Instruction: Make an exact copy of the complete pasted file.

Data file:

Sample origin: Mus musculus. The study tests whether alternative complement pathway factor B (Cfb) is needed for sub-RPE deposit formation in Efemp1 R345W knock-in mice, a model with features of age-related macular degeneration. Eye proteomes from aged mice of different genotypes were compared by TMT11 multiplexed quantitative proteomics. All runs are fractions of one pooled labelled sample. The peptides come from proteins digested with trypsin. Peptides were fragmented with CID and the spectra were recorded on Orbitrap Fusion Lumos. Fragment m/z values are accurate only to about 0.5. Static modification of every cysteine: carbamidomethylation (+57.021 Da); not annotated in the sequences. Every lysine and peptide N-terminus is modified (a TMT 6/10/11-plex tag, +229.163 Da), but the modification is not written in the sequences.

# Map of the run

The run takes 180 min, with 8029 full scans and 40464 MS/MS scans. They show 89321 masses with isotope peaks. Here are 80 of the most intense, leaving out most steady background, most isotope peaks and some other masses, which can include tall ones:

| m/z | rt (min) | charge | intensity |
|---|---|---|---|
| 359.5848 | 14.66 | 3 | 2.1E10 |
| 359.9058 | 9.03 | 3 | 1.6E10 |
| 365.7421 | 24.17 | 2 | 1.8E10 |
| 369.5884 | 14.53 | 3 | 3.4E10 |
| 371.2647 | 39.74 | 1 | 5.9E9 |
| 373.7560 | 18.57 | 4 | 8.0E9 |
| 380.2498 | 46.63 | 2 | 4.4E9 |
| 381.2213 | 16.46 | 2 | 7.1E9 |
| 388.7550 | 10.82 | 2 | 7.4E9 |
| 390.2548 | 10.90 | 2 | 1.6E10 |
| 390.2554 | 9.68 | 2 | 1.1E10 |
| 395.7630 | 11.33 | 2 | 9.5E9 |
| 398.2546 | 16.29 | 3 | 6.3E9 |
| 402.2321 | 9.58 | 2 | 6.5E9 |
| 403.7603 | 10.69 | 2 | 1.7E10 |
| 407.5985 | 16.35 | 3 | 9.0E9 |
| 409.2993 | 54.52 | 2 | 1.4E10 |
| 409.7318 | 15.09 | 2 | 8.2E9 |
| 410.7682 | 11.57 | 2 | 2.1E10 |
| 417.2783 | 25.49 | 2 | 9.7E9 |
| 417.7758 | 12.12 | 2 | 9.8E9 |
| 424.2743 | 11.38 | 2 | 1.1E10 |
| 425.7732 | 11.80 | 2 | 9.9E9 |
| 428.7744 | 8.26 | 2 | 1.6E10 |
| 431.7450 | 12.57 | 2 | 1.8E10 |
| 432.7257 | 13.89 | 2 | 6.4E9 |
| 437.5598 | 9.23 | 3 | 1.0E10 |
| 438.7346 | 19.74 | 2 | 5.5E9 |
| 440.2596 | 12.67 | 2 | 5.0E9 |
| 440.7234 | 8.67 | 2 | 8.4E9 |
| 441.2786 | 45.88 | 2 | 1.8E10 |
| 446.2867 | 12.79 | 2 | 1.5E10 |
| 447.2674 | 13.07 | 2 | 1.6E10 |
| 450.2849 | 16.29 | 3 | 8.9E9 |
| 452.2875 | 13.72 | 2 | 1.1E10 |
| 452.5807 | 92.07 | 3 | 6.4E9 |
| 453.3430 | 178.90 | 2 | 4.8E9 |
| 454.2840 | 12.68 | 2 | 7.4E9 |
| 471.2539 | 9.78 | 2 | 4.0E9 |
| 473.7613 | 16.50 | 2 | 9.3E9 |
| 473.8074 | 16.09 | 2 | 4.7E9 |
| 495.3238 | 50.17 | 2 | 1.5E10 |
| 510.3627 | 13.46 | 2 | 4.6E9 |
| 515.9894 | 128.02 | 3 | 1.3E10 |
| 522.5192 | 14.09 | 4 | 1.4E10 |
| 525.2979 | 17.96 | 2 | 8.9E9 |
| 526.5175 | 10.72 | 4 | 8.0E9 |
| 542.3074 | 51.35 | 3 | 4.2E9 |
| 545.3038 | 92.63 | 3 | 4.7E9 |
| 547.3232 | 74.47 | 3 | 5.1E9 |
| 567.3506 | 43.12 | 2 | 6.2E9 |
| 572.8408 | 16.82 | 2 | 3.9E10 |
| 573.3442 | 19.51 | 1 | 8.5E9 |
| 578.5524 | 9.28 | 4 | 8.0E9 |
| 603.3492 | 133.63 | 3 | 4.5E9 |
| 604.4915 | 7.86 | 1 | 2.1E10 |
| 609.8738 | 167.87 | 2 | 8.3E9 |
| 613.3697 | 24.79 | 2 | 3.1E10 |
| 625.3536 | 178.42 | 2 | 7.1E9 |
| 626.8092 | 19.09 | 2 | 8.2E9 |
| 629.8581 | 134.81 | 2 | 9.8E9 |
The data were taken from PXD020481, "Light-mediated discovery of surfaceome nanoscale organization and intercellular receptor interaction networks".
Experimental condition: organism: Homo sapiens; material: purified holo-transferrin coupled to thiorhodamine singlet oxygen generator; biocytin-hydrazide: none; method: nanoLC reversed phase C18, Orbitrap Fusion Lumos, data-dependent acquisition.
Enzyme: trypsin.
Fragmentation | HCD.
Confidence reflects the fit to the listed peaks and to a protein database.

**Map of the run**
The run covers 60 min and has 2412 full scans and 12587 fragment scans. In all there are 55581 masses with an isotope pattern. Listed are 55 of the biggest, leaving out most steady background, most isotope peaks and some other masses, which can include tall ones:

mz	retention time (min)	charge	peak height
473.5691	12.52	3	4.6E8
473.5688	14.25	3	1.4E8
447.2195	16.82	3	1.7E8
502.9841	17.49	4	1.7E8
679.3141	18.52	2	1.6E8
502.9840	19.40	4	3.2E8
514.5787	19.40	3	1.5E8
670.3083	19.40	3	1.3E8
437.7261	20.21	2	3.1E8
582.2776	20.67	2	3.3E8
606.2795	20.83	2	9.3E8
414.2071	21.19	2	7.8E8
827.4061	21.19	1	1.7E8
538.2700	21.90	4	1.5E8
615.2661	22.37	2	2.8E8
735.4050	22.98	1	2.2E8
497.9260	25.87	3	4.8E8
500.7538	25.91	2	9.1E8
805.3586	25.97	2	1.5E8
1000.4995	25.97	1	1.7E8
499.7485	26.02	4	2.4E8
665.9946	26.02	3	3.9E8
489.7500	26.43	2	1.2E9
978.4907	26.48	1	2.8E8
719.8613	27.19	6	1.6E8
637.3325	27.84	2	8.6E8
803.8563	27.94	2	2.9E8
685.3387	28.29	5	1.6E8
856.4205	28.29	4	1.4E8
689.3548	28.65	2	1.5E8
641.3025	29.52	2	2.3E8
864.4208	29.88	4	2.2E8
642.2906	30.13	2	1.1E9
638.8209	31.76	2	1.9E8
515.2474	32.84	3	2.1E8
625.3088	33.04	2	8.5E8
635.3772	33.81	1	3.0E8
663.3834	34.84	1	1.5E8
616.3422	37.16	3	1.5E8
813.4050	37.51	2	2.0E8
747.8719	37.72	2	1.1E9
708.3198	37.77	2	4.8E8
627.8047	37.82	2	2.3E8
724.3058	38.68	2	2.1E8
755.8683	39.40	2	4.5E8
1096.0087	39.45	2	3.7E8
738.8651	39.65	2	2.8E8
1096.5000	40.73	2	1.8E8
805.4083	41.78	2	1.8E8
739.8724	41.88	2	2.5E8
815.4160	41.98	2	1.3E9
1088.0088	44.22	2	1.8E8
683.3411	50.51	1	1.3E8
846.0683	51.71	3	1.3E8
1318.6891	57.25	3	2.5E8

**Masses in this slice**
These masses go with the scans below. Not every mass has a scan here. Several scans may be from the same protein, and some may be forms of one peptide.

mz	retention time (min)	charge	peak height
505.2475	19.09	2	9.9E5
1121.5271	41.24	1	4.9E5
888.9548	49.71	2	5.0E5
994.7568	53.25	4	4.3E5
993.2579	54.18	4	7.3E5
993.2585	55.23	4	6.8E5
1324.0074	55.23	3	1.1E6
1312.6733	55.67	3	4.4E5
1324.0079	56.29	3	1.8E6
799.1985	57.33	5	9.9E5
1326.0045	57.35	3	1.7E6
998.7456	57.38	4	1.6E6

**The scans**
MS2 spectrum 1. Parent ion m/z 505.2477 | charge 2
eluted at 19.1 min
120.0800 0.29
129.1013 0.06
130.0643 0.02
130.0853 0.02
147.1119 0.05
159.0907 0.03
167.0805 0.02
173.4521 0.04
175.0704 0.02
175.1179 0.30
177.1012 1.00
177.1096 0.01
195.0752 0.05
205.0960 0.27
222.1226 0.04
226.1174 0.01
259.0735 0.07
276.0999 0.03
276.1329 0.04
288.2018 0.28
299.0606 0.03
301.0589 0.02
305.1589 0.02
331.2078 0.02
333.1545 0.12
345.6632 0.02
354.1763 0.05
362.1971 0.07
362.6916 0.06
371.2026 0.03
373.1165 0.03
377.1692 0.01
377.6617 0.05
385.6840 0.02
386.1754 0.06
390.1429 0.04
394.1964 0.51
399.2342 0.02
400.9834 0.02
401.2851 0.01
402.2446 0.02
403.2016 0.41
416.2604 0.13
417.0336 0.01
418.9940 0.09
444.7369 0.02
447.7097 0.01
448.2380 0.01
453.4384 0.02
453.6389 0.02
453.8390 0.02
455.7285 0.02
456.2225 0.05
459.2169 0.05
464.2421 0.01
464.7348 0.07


Sample origin: Mus musculus. The study tests whether alternative complement pathway factor B (Cfb) is needed for sub-RPE deposit formation in Efemp1 R345W knock-in mice, a model with features of age-related macular degeneration. Eye proteomes from aged mice of different genotypes were compared by TMT11 multiplexed quantitative proteomics. All runs are fractions of one pooled labelled sample. The peptides come from proteins digested with trypsin. Peptides were fragmented with CID and the spectra were recorded on Orbitrap Fusion Lumos. Fragment m/z values are accurate only to about 0.5. Static modification of every cysteine: carbamidomethylation (+57.021 Da); not annotated in the sequences. Every lysine and peptide N-terminus is modified (a TMT 6/10/11-plex tag, +229.163 Da), but the modification is not written in the sequences.

# Map of the run

The run takes 180 min, with 8029 full scans and 40464 MS/MS scans. They show 89321 masses with isotope peaks. Here are 80 of the most intense, leaving out most steady background, most isotope peaks and some other masses, which can include tall ones:

| m/z | rt (min) | charge | intensity |
|---|---|---|---|
| 359.5848 | 14.66 | 3 | 2.1E10 |
| 359.9058 | 9.03 | 3 | 1.6E10 |
| 365.7421 | 24.17 | 2 | 1.8E10 |
| 369.5884 | 14.53 | 3 | 3.4E10 |
| 371.2647 | 39.74 | 1 | 5.9E9 |
| 373.7560 | 18.57 | 4 | 8.0E9 |
| 380.2498 | 46.63 | 2 | 4.4E9 |
| 381.2213 | 16.46 | 2 | 7.1E9 |
| 388.7550 | 10.82 | 2 | 7.4E9 |
| 390.2548 | 10.90 | 2 | 1.6E10 |
| 390.2554 | 9.68 | 2 | 1.1E10 |
| 395.7630 | 11.33 | 2 | 9.5E9 |
| 398.2546 | 16.29 | 3 | 6.3E9 |
| 402.2321 | 9.58 | 2 | 6.5E9 |
| 403.7603 | 10.69 | 2 | 1.7E10 |
| 407.5985 | 16.35 | 3 | 9.0E9 |
| 409.2993 | 54.52 | 2 | 1.4E10 |
| 409.7318 | 15.09 | 2 | 8.2E9 |
| 410.7682 | 11.57 | 2 | 2.1E10 |
| 417.2783 | 25.49 | 2 | 9.7E9 |
| 417.7758 | 12.12 | 2 | 9.8E9 |
| 424.2743 | 11.38 | 2 | 1.1E10 |
| 425.7732 | 11.80 | 2 | 9.9E9 |
| 428.7744 | 8.26 | 2 | 1.6E10 |
| 431.7450 | 12.57 | 2 | 1.8E10 |
| 432.7257 | 13.89 | 2 | 6.4E9 |
| 437.5598 | 9.23 | 3 | 1.0E10 |
| 438.7346 | 19.74 | 2 | 5.5E9 |
| 440.2596 | 12.67 | 2 | 5.0E9 |
| 440.7234 | 8.67 | 2 | 8.4E9 |
| 441.2786 | 45.88 | 2 | 1.8E10 |
| 446.2867 | 12.79 | 2 | 1.5E10 |
| 447.2674 | 13.07 | 2 | 1.6E10 |
| 450.2849 | 16.29 | 3 | 8.9E9 |
| 452.2875 | 13.72 | 2 | 1.1E10 |
| 452.5807 | 92.07 | 3 | 6.4E9 |
| 453.3430 | 178.90 | 2 | 4.8E9 |
| 454.2840 | 12.68 | 2 | 7.4E9 |
| 471.2539 | 9.78 | 2 | 4.0E9 |
| 473.7613 | 16.50 | 2 | 9.3E9 |
| 473.8074 | 16.09 | 2 | 4.7E9 |
| 495.3238 | 50.17 | 2 | 1.5E10 |
| 510.3627 | 13.46 | 2 | 4.6E9 |
| 515.9894 | 128.02 | 3 | 1.3E10 |
| 522.5192 | 14.09 | 4 | 1.4E10 |
| 525.2979 | 17.96 | 2 | 8.9E9 |
| 526.5175 | 10.72 | 4 | 8.0E9 |
| 542.3074 | 51.35 | 3 | 4.2E9 |
| 545.3038 | 92.63 | 3 | 4.7E9 |
| 547.3232 | 74.47 | 3 | 5.1E9 |
| 567.3506 | 43.12 | 2 | 6.2E9 |
| 572.8408 | 16.82 | 2 | 3.9E10 |
| 573.3442 | 19.51 | 1 | 8.5E9 |
| 578.5524 | 9.28 | 4 | 8.0E9 |
| 603.3492 | 133.63 | 3 | 4.5E9 |
| 604.4915 | 7.86 | 1 | 2.1E10 |
| 609.8738 | 167.87 | 2 | 8.3E9 |
| 613.3697 | 24.79 | 2 | 3.1E10 |
| 625.3536 | 178.42 | 2 | 7.1E9 |
| 626.8092 | 19.09 | 2 | 8.2E9 |
| 629.8581 | 134.81 | 2 | 9.8E9 |
The data were taken from PXD020481, "Light-mediated discovery of surfaceome nanoscale organization and intercellular receptor interaction networks".
Experimental condition: organism: Homo sapiens; material: purified holo-transferrin coupled to thiorhodamine singlet oxygen generator; biocytin-hydrazide: none; method: nanoLC reversed phase C18, Orbitrap Fusion Lumos, data-dependent acquisition.
Enzyme: trypsin.
Fragmentation | HCD.
Confidence reflects the fit to the listed peaks and to a protein database.

**Map of the run**
The run covers 60 min and has 2412 full scans and 12587 fragment scans. In all there are 55581 masses with an isotope pattern. Listed are 55 of the biggest, leaving out most steady background, most isotope peaks and some other masses, which can include tall ones:

mz	retention time (min)	charge	peak height
473.5691	12.52	3	4.6E8
473.5688	14.25	3	1.4E8
447.2195	16.82	3	1.7E8
502.9841	17.49	4	1.7E8
679.3141	18.52	2	1.6E8
502.9840	19.40	4	3.2E8
514.5787	19.40	3	1.5E8
670.3083	19.40	3	1.3E8
437.7261	20.21	2	3.1E8
582.2776	20.67	2	3.3E8
606.2795	20.83	2	9.3E8
414.2071	21.19	2	7.8E8
827.4061	21.19	1	1.7E8
538.2700	21.90	4	1.5E8
615.2661	22.37	2	2.8E8
735.4050	22.98	1	2.2E8
497.9260	25.87	3	4.8E8
500.7538	25.91	2	9.1E8
805.3586	25.97	2	1.5E8
1000.4995	25.97	1	1.7E8
499.7485	26.02	4	2.4E8
665.9946	26.02	3	3.9E8
489.7500	26.43	2	1.2E9
978.4907	26.48	1	2.8E8
719.8613	27.19	6	1.6E8
637.3325	27.84	2	8.6E8
803.8563	27.94	2	2.9E8
685.3387	28.29	5	1.6E8
856.4205	28.29	4	1.4E8
689.3548	28.65	2	1.5E8
641.3025	29.52	2	2.3E8
864.4208	29.88	4	2.2E8
642.2906	30.13	2	1.1E9
638.8209	31.76	2	1.9E8
515.2474	32.84	3	2.1E8
625.3088	33.04	2	8.5E8
635.3772	33.81	1	3.0E8
663.3834	34.84	1	1.5E8
616.3422	37.16	3	1.5E8
813.4050	37.51	2	2.0E8
747.8719	37.72	2	1.1E9
708.3198	37.77	2	4.8E8
627.8047	37.82	2	2.3E8
724.3058	38.68	2	2.1E8
755.8683	39.40	2	4.5E8
1096.0087	39.45	2	3.7E8
738.8651	39.65	2	2.8E8
1096.5000	40.73	2	1.8E8
805.4083	41.78	2	1.8E8
739.8724	41.88	2	2.5E8
815.4160	41.98	2	1.3E9
1088.0088	44.22	2	1.8E8
683.3411	50.51	1	1.3E8
846.0683	51.71	3	1.3E8
1318.6891	57.25	3	2.5E8

**Masses in this slice**
These masses go with the scans below. Not every mass has a scan here. Several scans may be from the same protein, and some may be forms of one peptide.

mz	retention time (min)	charge	peak height
505.2475	19.09	2	9.9E5
1121.5271	41.24	1	4.9E5
888.9548	49.71	2	5.0E5
994.7568	53.25	4	4.3E5
993.2579	54.18	4	7.3E5
993.2585	55.23	4	6.8E5
1324.0074	55.23	3	1.1E6
1312.6733	55.67	3	4.4E5
1324.0079	56.29	3	1.8E6
799.1985	57.33	5	9.9E5
1326.0045	57.35	3	1.7E6
998.7456	57.38	4	1.6E6

**The scans**
MS2 spectrum 1. Parent ion m/z 505.2477 | charge 2
eluted at 19.1 min
120.0800 0.29
129.1013 0.06
130.0643 0.02
130.0853 0.02
147.1119 0.05
159.0907 0.03
167.0805 0.02
173.4521 0.04
175.0704 0.02
175.1179 0.30
177.1012 1.00
177.1096 0.01
195.0752 0.05
205.0960 0.27
222.1226 0.04
226.1174 0.01
259.0735 0.07
276.0999 0.03
276.1329 0.04
288.2018 0.28
299.0606 0.03
301.0589 0.02
305.1589 0.02
331.2078 0.02
333.1545 0.12
345.6632 0.02
354.1763 0.05
362.1971 0.07
362.6916 0.06
371.2026 0.03
373.1165 0.03
377.1692 0.01
377.6617 0.05
385.6840 0.02
386.1754 0.06
390.1429 0.04
394.1964 0.51
399.2342 0.02
400.9834 0.02
401.2851 0.01
402.2446 0.02
403.2016 0.41
416.2604 0.13
417.0336 0.01
418.9940 0.09
444.7369 0.02
447.7097 0.01
448.2380 0.01
453.4384 0.02
453.6389 0.02
453.8390 0.02
455.7285 0.02
456.2225 0.05
459.2169 0.05
464.2421 0.01
464.7348 0.07